At NZNOG 2012, I presented our work on applying point-to-point semantics to Ethernet-like interfaces, described in my earlier post, Broadcast Interface Addressing Consiudered Harmful.

The slides are available here.

We’ve done a bit more work on this since the original article. One thing that occurred to us was that if are prepared to keep maiking ARP requests for a client, you know whether the link is alive or not. In fact, you can do ARP to a host even if you’re not really talking to it.

Consider: We have an IP host, say 10.99.1.11/24. We tell it that its default gateway is 10.99.1.1. We answer for all ARP requests the host makes, except for itself (see the earlier paper).

But now instead of one upstream router, we have two. And furthermore, we have the two routers, using 10.99.11.2 and 10.99.11.3 respectively as their local IP addresses, i.e. the addresses they will put in their ARP packets (and in any ICMP packets generated from the interfaces). We still tell the client its default gateway is 10.99.11.1.

The two routers both ARP for the host. Both routers know if they can reach the host. Between them, via a “back channel” (i.e. a protocol running over the backbone), they agree which host should be the “active” router for that host.

The active router simply behaves as the upstream router as previously described. The inactive router does nothing more than make ARP requests for the host, and report its availability. This way, if the active router stops participating in the information protocol (i.e. dies), or the active router loses contact with the host, and the inactive router can still contact the host, the inactive router can take over the active role.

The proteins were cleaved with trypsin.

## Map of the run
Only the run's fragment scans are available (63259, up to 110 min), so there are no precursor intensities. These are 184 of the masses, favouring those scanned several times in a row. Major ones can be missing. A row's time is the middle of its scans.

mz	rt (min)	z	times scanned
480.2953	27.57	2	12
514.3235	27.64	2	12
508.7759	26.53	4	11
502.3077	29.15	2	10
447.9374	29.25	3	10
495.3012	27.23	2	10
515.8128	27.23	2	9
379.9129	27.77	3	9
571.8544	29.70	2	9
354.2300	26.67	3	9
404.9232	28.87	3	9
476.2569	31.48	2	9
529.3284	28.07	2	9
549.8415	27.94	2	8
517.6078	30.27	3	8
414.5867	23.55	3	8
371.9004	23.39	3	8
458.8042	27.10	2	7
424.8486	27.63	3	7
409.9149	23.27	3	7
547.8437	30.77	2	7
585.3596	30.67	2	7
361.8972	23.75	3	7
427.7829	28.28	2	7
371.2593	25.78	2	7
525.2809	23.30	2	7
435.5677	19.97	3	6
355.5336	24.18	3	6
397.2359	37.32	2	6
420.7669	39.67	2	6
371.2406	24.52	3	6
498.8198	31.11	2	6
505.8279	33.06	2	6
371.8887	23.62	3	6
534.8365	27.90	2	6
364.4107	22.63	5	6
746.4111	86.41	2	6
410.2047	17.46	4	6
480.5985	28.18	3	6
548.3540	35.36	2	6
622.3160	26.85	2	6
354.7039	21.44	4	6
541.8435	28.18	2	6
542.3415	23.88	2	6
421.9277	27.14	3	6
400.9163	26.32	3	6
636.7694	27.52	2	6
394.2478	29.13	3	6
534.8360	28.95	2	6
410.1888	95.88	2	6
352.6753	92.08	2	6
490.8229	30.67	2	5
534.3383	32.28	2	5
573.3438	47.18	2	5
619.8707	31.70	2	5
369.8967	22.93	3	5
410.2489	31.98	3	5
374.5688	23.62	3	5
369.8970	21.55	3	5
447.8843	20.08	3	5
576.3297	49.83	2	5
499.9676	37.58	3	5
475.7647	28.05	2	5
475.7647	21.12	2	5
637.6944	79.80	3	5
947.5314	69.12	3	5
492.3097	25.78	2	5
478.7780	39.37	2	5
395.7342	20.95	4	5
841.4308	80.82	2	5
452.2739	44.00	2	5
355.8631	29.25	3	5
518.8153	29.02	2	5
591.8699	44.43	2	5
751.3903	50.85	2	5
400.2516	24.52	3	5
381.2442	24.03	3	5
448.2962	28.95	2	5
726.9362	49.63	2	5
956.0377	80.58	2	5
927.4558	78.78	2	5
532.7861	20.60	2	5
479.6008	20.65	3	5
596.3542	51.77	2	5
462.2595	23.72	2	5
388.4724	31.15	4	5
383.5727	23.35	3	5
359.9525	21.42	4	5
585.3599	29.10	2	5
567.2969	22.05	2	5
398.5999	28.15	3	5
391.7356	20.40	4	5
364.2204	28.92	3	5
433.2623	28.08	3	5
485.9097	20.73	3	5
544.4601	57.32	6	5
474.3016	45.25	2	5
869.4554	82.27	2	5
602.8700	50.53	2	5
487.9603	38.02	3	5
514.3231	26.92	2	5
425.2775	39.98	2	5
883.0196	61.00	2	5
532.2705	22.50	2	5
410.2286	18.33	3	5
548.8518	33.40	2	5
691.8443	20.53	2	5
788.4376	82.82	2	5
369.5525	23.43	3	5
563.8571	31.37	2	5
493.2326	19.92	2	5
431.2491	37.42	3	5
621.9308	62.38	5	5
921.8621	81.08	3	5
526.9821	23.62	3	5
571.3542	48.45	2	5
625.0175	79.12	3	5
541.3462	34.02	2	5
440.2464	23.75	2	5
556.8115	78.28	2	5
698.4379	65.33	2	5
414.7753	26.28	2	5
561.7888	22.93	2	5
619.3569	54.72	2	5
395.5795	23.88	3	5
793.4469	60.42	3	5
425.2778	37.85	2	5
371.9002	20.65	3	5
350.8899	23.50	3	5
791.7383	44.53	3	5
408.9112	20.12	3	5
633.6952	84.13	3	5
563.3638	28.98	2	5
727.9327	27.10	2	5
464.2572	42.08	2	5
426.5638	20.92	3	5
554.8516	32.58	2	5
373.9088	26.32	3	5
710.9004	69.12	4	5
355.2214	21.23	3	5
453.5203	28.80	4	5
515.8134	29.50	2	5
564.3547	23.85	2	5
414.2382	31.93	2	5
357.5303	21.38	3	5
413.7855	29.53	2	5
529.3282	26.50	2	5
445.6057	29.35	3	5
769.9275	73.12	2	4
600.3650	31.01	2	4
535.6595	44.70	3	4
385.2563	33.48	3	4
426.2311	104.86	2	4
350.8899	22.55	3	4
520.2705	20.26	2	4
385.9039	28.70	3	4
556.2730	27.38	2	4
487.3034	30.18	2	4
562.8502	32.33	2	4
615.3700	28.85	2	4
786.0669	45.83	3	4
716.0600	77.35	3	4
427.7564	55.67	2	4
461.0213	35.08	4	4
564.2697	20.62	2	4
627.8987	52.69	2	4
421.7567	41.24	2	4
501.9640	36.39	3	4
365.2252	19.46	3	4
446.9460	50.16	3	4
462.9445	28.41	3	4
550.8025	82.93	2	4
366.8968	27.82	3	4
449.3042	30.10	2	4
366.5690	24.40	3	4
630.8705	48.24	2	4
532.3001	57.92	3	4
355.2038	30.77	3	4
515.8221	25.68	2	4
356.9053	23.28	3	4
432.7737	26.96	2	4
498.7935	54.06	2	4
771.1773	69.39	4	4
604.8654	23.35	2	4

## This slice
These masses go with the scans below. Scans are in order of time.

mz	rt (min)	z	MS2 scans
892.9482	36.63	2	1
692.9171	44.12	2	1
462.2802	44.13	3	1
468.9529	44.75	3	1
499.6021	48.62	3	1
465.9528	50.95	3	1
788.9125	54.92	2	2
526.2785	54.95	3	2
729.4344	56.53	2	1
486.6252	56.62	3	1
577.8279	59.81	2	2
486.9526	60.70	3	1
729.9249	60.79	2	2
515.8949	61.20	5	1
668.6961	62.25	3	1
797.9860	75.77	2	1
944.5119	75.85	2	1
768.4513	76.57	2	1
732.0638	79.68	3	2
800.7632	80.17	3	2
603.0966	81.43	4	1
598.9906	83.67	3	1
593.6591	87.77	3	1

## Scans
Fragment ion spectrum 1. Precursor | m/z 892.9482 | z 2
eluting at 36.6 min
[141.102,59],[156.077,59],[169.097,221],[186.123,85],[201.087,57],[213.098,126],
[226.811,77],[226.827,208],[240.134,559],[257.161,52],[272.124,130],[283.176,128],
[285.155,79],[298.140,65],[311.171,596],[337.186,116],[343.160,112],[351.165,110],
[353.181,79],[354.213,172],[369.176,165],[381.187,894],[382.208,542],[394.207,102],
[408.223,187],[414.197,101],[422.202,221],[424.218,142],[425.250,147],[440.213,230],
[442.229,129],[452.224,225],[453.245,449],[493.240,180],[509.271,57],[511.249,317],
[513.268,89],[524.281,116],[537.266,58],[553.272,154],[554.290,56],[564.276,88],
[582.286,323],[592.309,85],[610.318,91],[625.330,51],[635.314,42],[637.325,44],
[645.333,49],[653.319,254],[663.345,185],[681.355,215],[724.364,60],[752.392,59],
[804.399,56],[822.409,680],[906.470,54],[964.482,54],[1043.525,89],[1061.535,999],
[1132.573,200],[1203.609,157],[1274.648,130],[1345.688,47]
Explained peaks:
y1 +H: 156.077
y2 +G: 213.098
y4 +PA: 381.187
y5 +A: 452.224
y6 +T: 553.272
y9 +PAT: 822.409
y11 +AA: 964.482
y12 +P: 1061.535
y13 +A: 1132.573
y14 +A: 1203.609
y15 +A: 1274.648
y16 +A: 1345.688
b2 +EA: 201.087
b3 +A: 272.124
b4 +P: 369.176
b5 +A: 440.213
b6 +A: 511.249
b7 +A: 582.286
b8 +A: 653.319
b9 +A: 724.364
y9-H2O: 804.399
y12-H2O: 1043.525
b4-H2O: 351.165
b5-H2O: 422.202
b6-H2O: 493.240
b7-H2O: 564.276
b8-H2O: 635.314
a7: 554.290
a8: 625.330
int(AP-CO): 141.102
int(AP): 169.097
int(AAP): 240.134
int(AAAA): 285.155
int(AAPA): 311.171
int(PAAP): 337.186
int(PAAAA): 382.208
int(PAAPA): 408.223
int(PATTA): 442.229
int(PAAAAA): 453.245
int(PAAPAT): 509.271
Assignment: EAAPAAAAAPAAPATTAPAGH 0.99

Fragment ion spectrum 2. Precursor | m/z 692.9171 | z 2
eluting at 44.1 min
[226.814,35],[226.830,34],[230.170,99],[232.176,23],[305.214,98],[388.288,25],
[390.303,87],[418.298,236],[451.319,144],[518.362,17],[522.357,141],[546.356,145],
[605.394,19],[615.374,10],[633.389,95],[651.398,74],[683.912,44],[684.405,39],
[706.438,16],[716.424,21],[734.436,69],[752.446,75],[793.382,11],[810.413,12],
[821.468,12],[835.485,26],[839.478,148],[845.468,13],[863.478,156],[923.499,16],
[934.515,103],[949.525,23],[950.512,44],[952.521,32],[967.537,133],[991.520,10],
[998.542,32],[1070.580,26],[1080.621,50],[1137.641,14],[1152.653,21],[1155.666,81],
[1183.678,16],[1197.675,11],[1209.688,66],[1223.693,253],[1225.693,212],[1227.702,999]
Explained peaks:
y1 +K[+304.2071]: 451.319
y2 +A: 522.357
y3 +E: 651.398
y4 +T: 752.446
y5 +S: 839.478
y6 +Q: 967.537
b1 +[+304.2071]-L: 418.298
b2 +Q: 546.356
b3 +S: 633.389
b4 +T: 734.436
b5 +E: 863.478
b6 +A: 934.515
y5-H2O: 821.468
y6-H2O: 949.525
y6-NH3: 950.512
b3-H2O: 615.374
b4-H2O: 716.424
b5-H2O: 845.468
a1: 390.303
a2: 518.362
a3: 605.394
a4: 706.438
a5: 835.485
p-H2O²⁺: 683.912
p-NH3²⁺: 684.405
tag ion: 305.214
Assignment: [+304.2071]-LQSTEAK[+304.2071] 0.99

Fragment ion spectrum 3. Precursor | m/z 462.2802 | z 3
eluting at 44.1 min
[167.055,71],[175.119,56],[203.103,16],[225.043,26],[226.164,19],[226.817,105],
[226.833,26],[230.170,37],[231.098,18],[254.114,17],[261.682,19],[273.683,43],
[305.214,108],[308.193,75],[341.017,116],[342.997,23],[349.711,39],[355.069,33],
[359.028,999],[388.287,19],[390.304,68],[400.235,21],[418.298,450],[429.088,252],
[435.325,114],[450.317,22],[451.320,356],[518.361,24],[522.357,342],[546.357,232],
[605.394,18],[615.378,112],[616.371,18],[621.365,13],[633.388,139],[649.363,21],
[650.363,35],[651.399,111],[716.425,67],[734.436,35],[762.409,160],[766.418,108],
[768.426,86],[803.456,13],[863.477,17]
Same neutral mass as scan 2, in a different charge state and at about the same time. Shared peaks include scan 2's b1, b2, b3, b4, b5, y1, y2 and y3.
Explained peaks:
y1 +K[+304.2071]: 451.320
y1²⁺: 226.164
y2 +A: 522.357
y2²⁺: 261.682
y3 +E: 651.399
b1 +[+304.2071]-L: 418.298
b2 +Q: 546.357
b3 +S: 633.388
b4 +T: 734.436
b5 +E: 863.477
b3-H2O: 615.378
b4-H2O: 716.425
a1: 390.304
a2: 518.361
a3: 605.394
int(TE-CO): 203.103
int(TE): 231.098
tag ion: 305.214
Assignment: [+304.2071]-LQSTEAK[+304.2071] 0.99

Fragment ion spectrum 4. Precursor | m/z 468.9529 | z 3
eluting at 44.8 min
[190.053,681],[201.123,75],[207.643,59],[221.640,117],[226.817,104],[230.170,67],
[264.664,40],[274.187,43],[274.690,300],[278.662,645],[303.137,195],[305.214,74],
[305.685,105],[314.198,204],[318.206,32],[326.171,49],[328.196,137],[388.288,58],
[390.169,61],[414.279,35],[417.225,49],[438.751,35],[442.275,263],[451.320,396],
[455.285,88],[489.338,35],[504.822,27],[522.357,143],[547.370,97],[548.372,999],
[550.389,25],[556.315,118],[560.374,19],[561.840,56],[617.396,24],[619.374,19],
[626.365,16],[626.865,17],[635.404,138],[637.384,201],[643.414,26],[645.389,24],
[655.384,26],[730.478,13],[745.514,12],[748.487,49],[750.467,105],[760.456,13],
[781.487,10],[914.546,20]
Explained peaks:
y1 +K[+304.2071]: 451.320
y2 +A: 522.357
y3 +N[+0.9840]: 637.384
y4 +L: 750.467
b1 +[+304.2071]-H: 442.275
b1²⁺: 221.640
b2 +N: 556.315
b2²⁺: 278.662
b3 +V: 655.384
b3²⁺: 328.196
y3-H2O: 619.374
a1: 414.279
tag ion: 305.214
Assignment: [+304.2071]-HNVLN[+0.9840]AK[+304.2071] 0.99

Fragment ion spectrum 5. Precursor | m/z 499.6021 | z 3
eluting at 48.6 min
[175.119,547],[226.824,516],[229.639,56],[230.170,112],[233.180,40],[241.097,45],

As it does this, it can generate an unsolicited unicast ARP reply to the host, to inform it that the “default” IP address (10.99.1.1 in our example) has changed. Other addresses will sort themselves out depending on the host’s ARP caching strategy. Ideally, the client host will have a fairly rapid ARP time-out and will retry its broadcast ARP for any such addresses.

This approach has advantages over protocols like VRRP. VRRP works by changing the interface MAC address to a “shared” address, so that IP clients don’t know that there has been a change when the active router swaps over. While that makes for a potentially more rapid fail-over, it comes with a number of disadvantages:

  • The shared MAC address changes requires a change to the MAC table on layer 2 switches;
  • There is some risk of MAC address collisions, especially in Q-in-Q (stacked VLAN) configurations;
  • the VRRP protocol is visible (multicasted) on the client VLAN;

But the major advantage of this approach is that since there is a handshake with the end client. VRRP and similar protocols have no such handshake; they’re fine for detecting and replacing a failed router, but where the failed component is intervening layer 2 infrastructure, VRRP has no way of knowing that the host is not reachable from the active host, but is reachable from the inactive one. For example:

  • Switch X connects to Y, and Y to Z
  • Client C connects to switch Y
  • Client D connects to switch X
  • Router A connects to switch X, and is active for clients C & D
  • Router B connects to switch Z, and is inactive for client C & D

If the link between switches X and Y fails, Router A loses connectivity to Client C. With ARP handshaking, this loss of connectivity is detected and handled by failing over advertisement of Client C’s address to Router B. Furthermore, Client D remains reachable from Router A (and indeed connectivity is lost from Router B), but since each client IP address is processed independently, the active router for that host does not change.

We believe this is applicable to a number of situations, especially Internet access networks, be they in a data centre or layer-2 metropolitan access networks.

One Comment

  1. PhòNg KháM ĐA Khoa QuốC Tế Hà NộI says:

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